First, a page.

Let's start with the definition (try to remember it).
- Desiring to exchange or trade chess pieces regardless of the position.
- Exchanging or trading chess pieces regardless of the position.
Synonyms: Poor player, Newbie, Moron, "destined to lose"
See also: stupid chess play, purple belt, idiocy, George W. Bush
Ok, now that you know the terminology, I will discuss piece trading.
- To trade or not to trade? That is the clichéd Shakespeare allusion.
Situation: Black made a knight move on d4. White’s position is better: they are ahead with a knight and a bishop.
Our advice: Trade! White takes the knight to the bishop. When you have more pieces than your opponent, the exchange is more expedient. It's much easier to win when you have 3 pieces on the board, not 15.
Situation: Black made a knight move on d4. White’s position is worse: they have a bishop and a queen.
Our advice: Do not trade! You will have a better chance of winning if there are many pieces left on the board. Exchanging a bishop for a knight in this position will only reduce your chances of winning.
Situation: Black made a move with the bishop on d7. On the board is material equality.
Our advice: do not trade! This is a typical instance of trade-happiness on the part of white. The exchange of the knight for the bishop will weaken the White! A strong knight in the center of the board has a positional advantage and threatens Black. The bishop is at an impasse, surrounded by its pawns and in no way poses a danger to White. And White threatens all Black's combinations and attacks, so they should not give up thoughtlessly, exchanging for a useless bishop.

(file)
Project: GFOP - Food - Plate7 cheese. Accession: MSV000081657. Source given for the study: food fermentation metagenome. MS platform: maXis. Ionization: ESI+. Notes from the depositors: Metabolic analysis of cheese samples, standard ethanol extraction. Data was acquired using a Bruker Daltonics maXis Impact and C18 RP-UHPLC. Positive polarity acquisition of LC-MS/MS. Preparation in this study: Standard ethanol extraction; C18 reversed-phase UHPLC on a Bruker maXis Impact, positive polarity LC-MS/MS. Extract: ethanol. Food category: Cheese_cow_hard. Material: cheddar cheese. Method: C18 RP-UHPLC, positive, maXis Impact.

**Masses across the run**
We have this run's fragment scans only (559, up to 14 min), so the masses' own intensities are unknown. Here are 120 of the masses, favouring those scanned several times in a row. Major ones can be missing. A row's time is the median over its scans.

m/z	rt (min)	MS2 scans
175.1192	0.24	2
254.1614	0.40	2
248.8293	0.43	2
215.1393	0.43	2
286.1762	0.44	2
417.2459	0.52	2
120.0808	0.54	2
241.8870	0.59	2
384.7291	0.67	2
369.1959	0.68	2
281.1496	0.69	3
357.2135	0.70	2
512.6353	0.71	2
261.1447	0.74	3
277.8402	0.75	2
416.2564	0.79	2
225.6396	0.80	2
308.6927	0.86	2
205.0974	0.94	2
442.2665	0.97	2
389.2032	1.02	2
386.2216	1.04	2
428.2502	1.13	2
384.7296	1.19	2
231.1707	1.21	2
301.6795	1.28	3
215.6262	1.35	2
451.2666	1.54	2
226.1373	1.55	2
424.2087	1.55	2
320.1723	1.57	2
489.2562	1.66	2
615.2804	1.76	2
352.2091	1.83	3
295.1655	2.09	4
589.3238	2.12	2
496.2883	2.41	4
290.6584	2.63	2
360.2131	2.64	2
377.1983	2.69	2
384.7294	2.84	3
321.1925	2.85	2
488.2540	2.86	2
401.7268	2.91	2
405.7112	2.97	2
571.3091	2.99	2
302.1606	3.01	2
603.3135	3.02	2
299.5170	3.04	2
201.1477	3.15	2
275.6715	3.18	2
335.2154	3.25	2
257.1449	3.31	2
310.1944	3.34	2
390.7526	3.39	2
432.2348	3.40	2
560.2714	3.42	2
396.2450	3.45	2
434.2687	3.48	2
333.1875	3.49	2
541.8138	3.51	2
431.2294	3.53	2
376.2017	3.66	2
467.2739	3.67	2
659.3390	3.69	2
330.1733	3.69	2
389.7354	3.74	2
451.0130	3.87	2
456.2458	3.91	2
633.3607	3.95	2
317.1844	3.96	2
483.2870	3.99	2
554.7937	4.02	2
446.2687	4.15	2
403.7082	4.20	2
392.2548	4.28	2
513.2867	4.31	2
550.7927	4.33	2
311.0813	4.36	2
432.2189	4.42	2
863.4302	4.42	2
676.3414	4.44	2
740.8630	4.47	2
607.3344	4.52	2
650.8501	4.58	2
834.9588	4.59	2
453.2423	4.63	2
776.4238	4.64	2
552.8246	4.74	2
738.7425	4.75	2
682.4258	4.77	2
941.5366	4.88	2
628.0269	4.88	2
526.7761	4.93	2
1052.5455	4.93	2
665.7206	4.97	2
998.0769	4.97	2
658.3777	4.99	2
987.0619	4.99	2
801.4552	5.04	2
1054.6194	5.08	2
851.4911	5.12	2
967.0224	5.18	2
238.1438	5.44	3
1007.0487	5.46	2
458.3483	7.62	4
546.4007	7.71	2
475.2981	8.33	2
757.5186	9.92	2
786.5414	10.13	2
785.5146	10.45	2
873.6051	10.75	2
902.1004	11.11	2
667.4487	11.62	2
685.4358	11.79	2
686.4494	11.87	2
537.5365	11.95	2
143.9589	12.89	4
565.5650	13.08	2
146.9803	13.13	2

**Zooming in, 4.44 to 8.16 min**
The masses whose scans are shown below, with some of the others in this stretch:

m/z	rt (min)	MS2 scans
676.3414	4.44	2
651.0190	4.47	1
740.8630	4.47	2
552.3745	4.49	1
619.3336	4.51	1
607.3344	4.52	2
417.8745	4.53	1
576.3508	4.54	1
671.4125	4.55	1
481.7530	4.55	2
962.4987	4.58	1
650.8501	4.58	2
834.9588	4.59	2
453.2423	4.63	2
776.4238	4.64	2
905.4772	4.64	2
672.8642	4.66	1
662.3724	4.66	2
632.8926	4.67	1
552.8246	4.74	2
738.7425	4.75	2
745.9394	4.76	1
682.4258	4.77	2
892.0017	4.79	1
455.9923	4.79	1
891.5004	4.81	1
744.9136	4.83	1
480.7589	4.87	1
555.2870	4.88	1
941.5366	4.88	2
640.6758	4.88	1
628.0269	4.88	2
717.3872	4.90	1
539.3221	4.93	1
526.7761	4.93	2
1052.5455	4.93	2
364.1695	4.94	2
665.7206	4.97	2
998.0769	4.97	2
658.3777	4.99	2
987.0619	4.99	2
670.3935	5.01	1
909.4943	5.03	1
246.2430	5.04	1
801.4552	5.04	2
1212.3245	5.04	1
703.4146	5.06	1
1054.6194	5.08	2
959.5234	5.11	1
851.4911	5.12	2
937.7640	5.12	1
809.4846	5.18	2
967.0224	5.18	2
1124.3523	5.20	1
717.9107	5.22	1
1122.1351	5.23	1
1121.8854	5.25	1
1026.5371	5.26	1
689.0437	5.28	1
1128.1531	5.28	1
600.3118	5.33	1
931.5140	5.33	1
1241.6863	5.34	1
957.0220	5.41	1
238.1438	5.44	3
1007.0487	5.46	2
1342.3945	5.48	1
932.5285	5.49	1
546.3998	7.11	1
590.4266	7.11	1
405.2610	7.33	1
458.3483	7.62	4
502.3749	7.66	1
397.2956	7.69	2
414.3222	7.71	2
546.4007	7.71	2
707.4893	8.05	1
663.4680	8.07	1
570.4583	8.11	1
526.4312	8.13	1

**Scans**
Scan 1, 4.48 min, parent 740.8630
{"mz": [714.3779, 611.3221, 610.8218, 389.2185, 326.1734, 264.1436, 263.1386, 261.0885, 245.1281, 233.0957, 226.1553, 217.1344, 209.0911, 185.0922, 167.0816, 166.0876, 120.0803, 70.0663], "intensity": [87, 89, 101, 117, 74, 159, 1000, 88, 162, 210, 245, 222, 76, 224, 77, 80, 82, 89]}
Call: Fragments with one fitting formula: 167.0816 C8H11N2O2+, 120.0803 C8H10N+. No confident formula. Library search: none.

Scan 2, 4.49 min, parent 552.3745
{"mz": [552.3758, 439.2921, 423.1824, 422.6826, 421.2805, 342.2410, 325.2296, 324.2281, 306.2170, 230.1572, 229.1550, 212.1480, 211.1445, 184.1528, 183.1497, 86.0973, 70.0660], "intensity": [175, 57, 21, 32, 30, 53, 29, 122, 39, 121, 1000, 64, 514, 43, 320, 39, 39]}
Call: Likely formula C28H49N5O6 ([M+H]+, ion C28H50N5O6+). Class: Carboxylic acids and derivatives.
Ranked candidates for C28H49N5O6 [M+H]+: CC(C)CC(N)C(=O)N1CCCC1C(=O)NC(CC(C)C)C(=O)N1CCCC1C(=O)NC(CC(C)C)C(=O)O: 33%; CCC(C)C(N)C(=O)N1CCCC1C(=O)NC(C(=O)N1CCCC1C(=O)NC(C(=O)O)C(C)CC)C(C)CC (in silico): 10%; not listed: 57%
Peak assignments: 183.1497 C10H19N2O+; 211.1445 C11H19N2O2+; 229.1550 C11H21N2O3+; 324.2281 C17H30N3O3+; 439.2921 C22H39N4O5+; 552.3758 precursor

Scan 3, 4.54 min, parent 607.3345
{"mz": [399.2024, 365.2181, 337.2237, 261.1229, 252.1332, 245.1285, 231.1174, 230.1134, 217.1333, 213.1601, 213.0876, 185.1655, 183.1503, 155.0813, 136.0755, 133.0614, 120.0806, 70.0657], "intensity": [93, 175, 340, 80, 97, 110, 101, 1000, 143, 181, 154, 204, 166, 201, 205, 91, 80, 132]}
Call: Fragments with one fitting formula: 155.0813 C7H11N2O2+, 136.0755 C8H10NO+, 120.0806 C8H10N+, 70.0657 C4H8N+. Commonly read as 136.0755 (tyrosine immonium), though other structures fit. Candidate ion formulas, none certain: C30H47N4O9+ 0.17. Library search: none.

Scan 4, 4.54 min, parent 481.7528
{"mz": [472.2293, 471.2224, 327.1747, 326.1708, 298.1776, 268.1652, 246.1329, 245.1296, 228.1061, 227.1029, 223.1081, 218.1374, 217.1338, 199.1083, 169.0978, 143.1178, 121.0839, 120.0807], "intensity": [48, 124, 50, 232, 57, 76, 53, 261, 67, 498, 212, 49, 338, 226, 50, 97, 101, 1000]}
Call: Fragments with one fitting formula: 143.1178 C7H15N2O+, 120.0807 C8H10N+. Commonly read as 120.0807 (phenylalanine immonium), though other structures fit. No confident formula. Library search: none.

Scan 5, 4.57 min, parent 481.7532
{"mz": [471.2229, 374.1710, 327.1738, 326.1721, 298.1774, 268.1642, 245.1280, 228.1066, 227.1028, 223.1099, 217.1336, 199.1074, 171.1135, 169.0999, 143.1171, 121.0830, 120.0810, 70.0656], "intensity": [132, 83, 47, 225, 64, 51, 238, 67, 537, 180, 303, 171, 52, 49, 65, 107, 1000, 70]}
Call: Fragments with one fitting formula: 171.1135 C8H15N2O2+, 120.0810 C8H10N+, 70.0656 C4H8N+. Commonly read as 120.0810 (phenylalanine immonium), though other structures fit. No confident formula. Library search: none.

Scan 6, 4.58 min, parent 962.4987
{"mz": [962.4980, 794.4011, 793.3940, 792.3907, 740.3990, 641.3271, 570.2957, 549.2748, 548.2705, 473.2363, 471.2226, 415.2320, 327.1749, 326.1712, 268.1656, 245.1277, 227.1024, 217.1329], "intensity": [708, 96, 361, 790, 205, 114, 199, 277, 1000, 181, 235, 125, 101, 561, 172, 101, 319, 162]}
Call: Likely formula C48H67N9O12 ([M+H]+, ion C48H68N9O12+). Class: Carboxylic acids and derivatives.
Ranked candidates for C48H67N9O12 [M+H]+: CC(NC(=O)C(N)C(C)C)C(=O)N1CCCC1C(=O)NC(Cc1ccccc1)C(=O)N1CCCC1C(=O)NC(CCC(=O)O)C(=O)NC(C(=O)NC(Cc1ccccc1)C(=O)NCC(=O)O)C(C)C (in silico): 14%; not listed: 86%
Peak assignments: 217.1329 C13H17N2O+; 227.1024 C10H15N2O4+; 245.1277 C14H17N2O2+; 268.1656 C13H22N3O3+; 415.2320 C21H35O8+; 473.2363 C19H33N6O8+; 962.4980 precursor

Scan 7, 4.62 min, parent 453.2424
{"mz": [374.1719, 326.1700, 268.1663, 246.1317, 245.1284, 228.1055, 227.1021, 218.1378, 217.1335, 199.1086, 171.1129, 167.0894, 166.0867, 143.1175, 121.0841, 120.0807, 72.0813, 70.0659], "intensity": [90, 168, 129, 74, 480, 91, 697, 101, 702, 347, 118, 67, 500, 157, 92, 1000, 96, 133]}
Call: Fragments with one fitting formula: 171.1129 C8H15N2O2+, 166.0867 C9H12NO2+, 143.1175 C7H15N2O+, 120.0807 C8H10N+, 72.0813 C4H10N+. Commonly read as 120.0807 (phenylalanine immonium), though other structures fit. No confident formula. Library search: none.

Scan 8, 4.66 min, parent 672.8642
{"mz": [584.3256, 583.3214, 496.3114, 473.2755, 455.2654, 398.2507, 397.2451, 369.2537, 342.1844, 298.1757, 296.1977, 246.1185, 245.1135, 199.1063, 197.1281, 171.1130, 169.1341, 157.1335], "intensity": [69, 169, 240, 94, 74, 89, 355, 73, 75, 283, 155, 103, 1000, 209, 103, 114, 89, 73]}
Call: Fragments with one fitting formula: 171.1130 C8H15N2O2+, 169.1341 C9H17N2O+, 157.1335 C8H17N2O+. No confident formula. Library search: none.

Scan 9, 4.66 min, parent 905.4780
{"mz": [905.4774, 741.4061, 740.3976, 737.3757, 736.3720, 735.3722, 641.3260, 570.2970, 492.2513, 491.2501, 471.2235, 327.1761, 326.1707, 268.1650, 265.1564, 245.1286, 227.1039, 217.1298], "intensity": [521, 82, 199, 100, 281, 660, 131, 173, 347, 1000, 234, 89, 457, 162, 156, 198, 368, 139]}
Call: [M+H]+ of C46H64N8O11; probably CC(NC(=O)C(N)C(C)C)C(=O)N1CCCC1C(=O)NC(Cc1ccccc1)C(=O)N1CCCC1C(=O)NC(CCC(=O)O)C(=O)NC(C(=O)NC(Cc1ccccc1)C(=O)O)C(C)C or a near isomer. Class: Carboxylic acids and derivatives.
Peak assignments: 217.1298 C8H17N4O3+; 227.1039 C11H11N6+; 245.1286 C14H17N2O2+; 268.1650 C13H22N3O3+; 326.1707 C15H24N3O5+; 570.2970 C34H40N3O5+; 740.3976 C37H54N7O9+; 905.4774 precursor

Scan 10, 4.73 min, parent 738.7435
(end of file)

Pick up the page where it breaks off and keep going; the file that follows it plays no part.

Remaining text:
Situation: Black just made a knight move on d5. On the board is material equality.
Our advice: Trade! This knight will break you if you let him stay on this square. The only option is to take the knight with a bishop.
Situation: Black made a knight move on d3. On the board is material equality.
Our advice: Trade! Capturing the knight with the bishop will force Black to win back the pawn. And then you can win with this pawn.
Situation: White made a move with the bishop on d5. On the board is material equality.
Our advice: Do not trade! White has a weakened pawn structure with double pawns. Capture the bishop will allow White to win back the pawn, thereby getting rid of double pawns. As a rule, you should not trade if this splits structures with double pawns.
Situation: The bishop just finished its reload and managed to take Black's rook before reloading. The white queen on b3.
Our advice: Do not trade! Even if you are advised in any chess book to exchange the bishop for a rook, in this particular situation this is a bad idea.
Note: White could have gone a4-pawn since Black's rook moved to c4 (see topic 1).
Other Click-Storm Action Chess content is in the article below: